I don’t cache images or any other non-mod_perl content in mod_disk_cache – not much point in that. I have over 75GB of images, it wouldn’t make any sense to store those again in the cache. They are already served directly from my front end reverse proxy apache (I use two custom builds, one lightweight front end and the heavyweight back end mod_perl).

    Setting the dir_levels to 2 would result in more files per directory. I’m not sure how that would work in terms of performance; I just went with what they recommended on the apache site – I assumed that they had done some tests and knew that this was empirically the best configuration. However now I’m starting to question how much they know about this stuff in reality, so I may go and try a different dir_level value like you suggest.

    Thanks! I can hardly believe you and I are the only ones experiencing this issue. Maybe not that many people think this much about their website performance. I guess most sites just run the heavy app server on the front end and serve custom pages to everybody. Maybe that’s why so many of those sites seem to go down so hard when they get unexpected traffic…

    Neil

  9. Devon December 30, 2008 at 8:01 pm - Reply

    @Neil: I got the 55 million number by multiplying the option value counts, which should give the maximum number of possible cookie values for the opt cookie.

    The mv and purge later plan isn’t a bad one. If you try it, let me know. Or you could just not do any cleanup.

    I’ve found that a more shallow dir structure performs much better, even though it means more files per dir. I don’t know about you, but I was ending up with very few files in the actual end-node directories, but there were a ton of directories. The Apache recommendations don’t seem to apply if you’re using any sort of Vary header. Reducing the directory tree size by a few orders of magnitude only led a hundred files/dir or so, which is very manageable. So that might be worth a try.

    Another thing you could do, if you’re mostly worried about a slashdotting, is to only cache the index page, and let the rest be served from perl. That would keep your cache very small, and solve your primary concern. Or you could cache the index page via mod_mem_cache or something.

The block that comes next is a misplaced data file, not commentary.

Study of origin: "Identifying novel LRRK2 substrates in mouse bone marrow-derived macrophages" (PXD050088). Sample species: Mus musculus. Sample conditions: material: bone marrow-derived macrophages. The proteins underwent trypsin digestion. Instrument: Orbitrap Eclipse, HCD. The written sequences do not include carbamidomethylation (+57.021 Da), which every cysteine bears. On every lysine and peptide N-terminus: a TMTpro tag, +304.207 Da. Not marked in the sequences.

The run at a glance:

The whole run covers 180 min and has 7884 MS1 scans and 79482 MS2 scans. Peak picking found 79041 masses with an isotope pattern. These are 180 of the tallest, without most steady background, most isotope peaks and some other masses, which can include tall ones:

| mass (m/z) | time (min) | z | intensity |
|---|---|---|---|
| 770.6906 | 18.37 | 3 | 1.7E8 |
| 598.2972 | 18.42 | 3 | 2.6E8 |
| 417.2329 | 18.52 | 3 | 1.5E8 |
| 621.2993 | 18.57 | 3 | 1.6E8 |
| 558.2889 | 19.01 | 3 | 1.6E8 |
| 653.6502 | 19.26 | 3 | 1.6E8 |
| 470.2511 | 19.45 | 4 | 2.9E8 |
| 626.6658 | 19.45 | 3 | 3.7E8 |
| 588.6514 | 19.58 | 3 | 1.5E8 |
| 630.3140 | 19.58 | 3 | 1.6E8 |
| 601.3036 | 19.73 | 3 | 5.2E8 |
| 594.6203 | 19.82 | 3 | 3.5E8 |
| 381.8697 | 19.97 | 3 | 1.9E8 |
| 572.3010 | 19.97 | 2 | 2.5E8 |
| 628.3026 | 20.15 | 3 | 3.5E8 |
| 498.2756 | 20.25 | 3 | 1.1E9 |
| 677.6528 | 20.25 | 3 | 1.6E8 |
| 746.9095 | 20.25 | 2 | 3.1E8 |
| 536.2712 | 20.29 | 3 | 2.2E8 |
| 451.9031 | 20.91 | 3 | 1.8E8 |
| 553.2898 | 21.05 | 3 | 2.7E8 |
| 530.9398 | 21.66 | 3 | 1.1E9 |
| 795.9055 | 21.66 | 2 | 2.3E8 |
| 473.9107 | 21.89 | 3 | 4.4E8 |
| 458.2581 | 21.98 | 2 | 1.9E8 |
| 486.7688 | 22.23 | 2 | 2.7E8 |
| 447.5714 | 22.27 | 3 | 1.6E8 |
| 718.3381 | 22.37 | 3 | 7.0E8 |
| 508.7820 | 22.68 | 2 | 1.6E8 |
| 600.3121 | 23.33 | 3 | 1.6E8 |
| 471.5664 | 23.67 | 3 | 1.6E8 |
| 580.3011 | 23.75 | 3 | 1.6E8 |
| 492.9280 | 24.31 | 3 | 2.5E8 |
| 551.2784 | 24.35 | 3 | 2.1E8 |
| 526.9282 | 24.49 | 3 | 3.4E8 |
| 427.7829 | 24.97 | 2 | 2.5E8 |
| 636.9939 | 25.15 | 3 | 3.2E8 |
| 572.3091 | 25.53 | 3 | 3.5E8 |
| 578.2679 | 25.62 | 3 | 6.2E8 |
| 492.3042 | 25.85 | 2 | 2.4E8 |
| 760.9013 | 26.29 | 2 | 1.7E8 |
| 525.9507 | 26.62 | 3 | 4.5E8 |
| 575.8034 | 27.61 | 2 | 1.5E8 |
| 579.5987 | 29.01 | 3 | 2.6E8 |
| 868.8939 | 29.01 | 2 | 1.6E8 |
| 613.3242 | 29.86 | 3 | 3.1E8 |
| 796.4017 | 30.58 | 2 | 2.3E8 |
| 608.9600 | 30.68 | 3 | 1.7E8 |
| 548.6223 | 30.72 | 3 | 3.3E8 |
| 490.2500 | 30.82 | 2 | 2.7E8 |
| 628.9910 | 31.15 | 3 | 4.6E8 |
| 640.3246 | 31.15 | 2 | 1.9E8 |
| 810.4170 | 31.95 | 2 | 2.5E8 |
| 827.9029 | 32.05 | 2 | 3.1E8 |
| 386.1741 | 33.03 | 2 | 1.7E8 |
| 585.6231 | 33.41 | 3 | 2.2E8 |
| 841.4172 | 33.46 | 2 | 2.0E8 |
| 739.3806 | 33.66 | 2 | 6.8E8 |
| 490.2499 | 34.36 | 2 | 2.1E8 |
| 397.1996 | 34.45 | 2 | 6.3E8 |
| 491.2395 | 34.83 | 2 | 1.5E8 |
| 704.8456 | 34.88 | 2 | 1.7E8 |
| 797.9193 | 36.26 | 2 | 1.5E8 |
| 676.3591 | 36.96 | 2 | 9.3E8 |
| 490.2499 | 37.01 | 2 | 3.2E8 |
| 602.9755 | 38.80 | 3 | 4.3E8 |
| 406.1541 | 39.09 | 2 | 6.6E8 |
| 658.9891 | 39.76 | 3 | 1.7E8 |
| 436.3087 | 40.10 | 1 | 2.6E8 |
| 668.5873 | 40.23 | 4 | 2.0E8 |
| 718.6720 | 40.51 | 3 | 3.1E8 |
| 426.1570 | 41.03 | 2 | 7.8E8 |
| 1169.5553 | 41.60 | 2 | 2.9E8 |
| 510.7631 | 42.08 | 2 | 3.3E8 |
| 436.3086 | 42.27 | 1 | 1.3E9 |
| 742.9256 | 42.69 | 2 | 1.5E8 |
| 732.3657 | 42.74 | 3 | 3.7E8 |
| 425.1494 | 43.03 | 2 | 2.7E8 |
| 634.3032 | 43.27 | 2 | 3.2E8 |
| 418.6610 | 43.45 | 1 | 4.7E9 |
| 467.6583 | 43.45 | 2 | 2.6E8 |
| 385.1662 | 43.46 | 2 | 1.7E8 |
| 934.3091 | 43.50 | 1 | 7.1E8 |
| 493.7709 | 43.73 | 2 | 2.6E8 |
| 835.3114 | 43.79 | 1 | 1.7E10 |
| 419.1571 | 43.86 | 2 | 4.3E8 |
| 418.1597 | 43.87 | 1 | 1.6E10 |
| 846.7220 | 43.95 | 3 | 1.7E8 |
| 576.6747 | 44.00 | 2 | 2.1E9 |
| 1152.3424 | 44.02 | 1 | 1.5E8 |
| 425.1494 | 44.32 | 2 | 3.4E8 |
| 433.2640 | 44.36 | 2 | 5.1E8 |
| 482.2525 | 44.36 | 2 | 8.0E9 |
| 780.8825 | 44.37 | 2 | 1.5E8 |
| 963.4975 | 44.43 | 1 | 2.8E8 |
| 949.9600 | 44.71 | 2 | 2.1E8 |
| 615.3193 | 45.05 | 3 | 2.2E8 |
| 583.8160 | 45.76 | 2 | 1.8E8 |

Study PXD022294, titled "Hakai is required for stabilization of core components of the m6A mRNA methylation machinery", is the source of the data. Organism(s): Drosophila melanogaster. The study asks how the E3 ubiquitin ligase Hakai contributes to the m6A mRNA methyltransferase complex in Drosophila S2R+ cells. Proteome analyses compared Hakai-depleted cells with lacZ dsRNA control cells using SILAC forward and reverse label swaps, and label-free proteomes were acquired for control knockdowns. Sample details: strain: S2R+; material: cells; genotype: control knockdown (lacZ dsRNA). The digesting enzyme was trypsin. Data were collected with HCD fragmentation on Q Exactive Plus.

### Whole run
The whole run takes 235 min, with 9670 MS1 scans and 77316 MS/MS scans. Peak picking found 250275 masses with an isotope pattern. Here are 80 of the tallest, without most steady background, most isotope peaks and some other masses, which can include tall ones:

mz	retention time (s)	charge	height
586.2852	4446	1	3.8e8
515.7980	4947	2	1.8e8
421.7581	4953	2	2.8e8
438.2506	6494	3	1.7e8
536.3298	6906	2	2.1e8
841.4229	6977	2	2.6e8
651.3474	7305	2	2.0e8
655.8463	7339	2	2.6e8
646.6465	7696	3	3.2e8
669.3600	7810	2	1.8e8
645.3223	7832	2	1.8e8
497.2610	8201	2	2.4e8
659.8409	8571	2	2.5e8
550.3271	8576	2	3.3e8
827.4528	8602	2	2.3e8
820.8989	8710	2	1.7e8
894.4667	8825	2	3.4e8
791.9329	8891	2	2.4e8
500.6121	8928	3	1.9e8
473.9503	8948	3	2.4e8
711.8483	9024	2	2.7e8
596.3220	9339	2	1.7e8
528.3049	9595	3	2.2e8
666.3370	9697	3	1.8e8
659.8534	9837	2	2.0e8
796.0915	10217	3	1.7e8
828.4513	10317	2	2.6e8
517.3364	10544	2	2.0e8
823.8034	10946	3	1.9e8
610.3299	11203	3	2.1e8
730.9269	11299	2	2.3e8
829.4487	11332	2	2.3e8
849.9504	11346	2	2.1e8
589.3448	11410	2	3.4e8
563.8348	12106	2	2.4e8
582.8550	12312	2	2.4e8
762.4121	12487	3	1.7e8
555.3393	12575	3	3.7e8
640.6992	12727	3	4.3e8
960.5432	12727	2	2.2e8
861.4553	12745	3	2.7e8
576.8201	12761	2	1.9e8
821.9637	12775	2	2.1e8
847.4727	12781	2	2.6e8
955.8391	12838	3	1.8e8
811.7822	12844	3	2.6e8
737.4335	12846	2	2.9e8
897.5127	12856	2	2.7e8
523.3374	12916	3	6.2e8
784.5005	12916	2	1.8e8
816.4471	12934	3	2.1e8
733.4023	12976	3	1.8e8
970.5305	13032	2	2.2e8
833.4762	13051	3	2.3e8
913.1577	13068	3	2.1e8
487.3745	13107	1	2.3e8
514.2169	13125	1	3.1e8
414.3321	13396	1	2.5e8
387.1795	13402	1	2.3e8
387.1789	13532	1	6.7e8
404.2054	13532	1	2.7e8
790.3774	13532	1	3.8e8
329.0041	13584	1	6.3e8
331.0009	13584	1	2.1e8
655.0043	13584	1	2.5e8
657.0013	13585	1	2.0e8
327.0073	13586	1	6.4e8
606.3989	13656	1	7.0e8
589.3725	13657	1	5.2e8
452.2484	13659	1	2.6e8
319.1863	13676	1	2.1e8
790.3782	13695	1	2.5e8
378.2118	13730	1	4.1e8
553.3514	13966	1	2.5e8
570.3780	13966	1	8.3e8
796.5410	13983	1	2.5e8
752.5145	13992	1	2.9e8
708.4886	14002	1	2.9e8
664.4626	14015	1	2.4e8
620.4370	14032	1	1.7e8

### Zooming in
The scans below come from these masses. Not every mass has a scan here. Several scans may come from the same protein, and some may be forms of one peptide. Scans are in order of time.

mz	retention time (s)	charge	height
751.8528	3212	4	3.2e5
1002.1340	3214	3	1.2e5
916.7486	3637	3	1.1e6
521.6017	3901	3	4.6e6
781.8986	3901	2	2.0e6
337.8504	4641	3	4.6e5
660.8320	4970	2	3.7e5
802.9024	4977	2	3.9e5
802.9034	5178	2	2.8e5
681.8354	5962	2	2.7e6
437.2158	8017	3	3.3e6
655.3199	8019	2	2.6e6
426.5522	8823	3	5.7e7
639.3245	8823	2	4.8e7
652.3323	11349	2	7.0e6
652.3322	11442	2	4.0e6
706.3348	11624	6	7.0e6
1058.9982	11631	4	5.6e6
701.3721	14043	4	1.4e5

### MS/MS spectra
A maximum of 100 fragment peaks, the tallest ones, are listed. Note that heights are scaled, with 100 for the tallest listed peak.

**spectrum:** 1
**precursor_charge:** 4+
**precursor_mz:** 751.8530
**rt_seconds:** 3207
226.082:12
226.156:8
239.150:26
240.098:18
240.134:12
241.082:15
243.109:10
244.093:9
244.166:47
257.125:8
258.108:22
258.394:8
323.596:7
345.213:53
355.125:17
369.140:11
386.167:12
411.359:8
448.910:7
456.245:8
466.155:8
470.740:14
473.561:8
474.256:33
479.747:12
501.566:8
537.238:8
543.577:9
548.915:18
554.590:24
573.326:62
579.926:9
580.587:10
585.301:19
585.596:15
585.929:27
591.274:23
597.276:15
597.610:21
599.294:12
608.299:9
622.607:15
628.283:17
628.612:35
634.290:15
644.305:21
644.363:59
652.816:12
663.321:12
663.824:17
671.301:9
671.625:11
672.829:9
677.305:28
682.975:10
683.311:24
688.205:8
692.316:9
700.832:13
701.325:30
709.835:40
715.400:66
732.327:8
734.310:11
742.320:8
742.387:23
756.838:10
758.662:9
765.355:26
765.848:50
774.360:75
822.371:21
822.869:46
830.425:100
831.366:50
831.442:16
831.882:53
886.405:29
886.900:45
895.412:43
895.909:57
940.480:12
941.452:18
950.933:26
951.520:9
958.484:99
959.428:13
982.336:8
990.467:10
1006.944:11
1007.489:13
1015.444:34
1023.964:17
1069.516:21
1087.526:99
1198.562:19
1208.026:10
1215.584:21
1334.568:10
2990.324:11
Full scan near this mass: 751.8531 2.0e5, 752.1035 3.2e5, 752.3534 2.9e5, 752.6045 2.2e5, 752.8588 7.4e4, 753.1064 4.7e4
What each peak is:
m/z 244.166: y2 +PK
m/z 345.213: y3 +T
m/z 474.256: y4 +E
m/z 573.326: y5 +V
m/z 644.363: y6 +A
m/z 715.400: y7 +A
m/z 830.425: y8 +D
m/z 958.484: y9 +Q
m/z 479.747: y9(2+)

I mostly use mod_disk_cache to keep my J2EE apps from having to serve out static files from the war repeatedly, so our uses are a bit different.

  10. Neil Gunton December 31, 2008 at 9:39 am - Reply

    Hi Devon,

    How do you know what the total number of possible option values is for my website? Did you try setting the option and then peek at the cookie? Even so, that doesn’t cover the number of possible Vary values, since there is also the id cookie which is set for users – and that can have a huge number of permutations since it’s stored as an encrypted hash digest (i.e. long string of gibberish). So you’d need to multiple the opts permutations by the id permutations – and even then, that just gives you the number of possible versions for just one file. There are hundreds of thousands of dynamically generated pages on the site. It wouldn’t work to just have the caching on the home page (to handle slashdottings) since they can link to any interesting page – e.g. a particularly funny pic in a journal, or a day page that talks about something interesting etc etc ad infinitum. It’s really endless, so I need to cache all dynamically generated content, really.

    Anyway, I tried setting CacheDirLevels to 2 rather than 3, and already I think I see an improvement. I do have more files now in each of the level 2 subdirs, but at present it only seems to be of the order of 10 or so, which is nothing much – you only see problems when you go to tens of thousands of files in a single directory, as I recall. Even then, you could enable dir_index for the partition to get the hash tree for filename lookup (but I don’t want to do that since it tends to require dodgy multiple reboots with e2fscks and I’ve read that it can cause problems on some systems).

    As it stands now, I have the following for htcacheclean:

    htcacheclean -i -t -n -d60 -p/var/cache/www -l1000M

    And this morning, I can do a du -hs on the cache directory, it seems to complete in a few seconds (much better). I’ll have to retest randomly, since it’s possible that the directory tree just happened to be mostly in cache – it’s much more telling to do it cold, so the disks actually have to be read. It’s interesting that htcacheclean doesn’t seem to take into account the full size of the directories, since du -hs gives me a size of 1.9GB, almost twice the requested size for htcacheclean. I guess htcacheclean maybe only looks at the actual filesize of the content, and just ignores the size of the directories themselves (which are files, and take up some space). Maybe it also doesn’t take into account the header files, I dunno.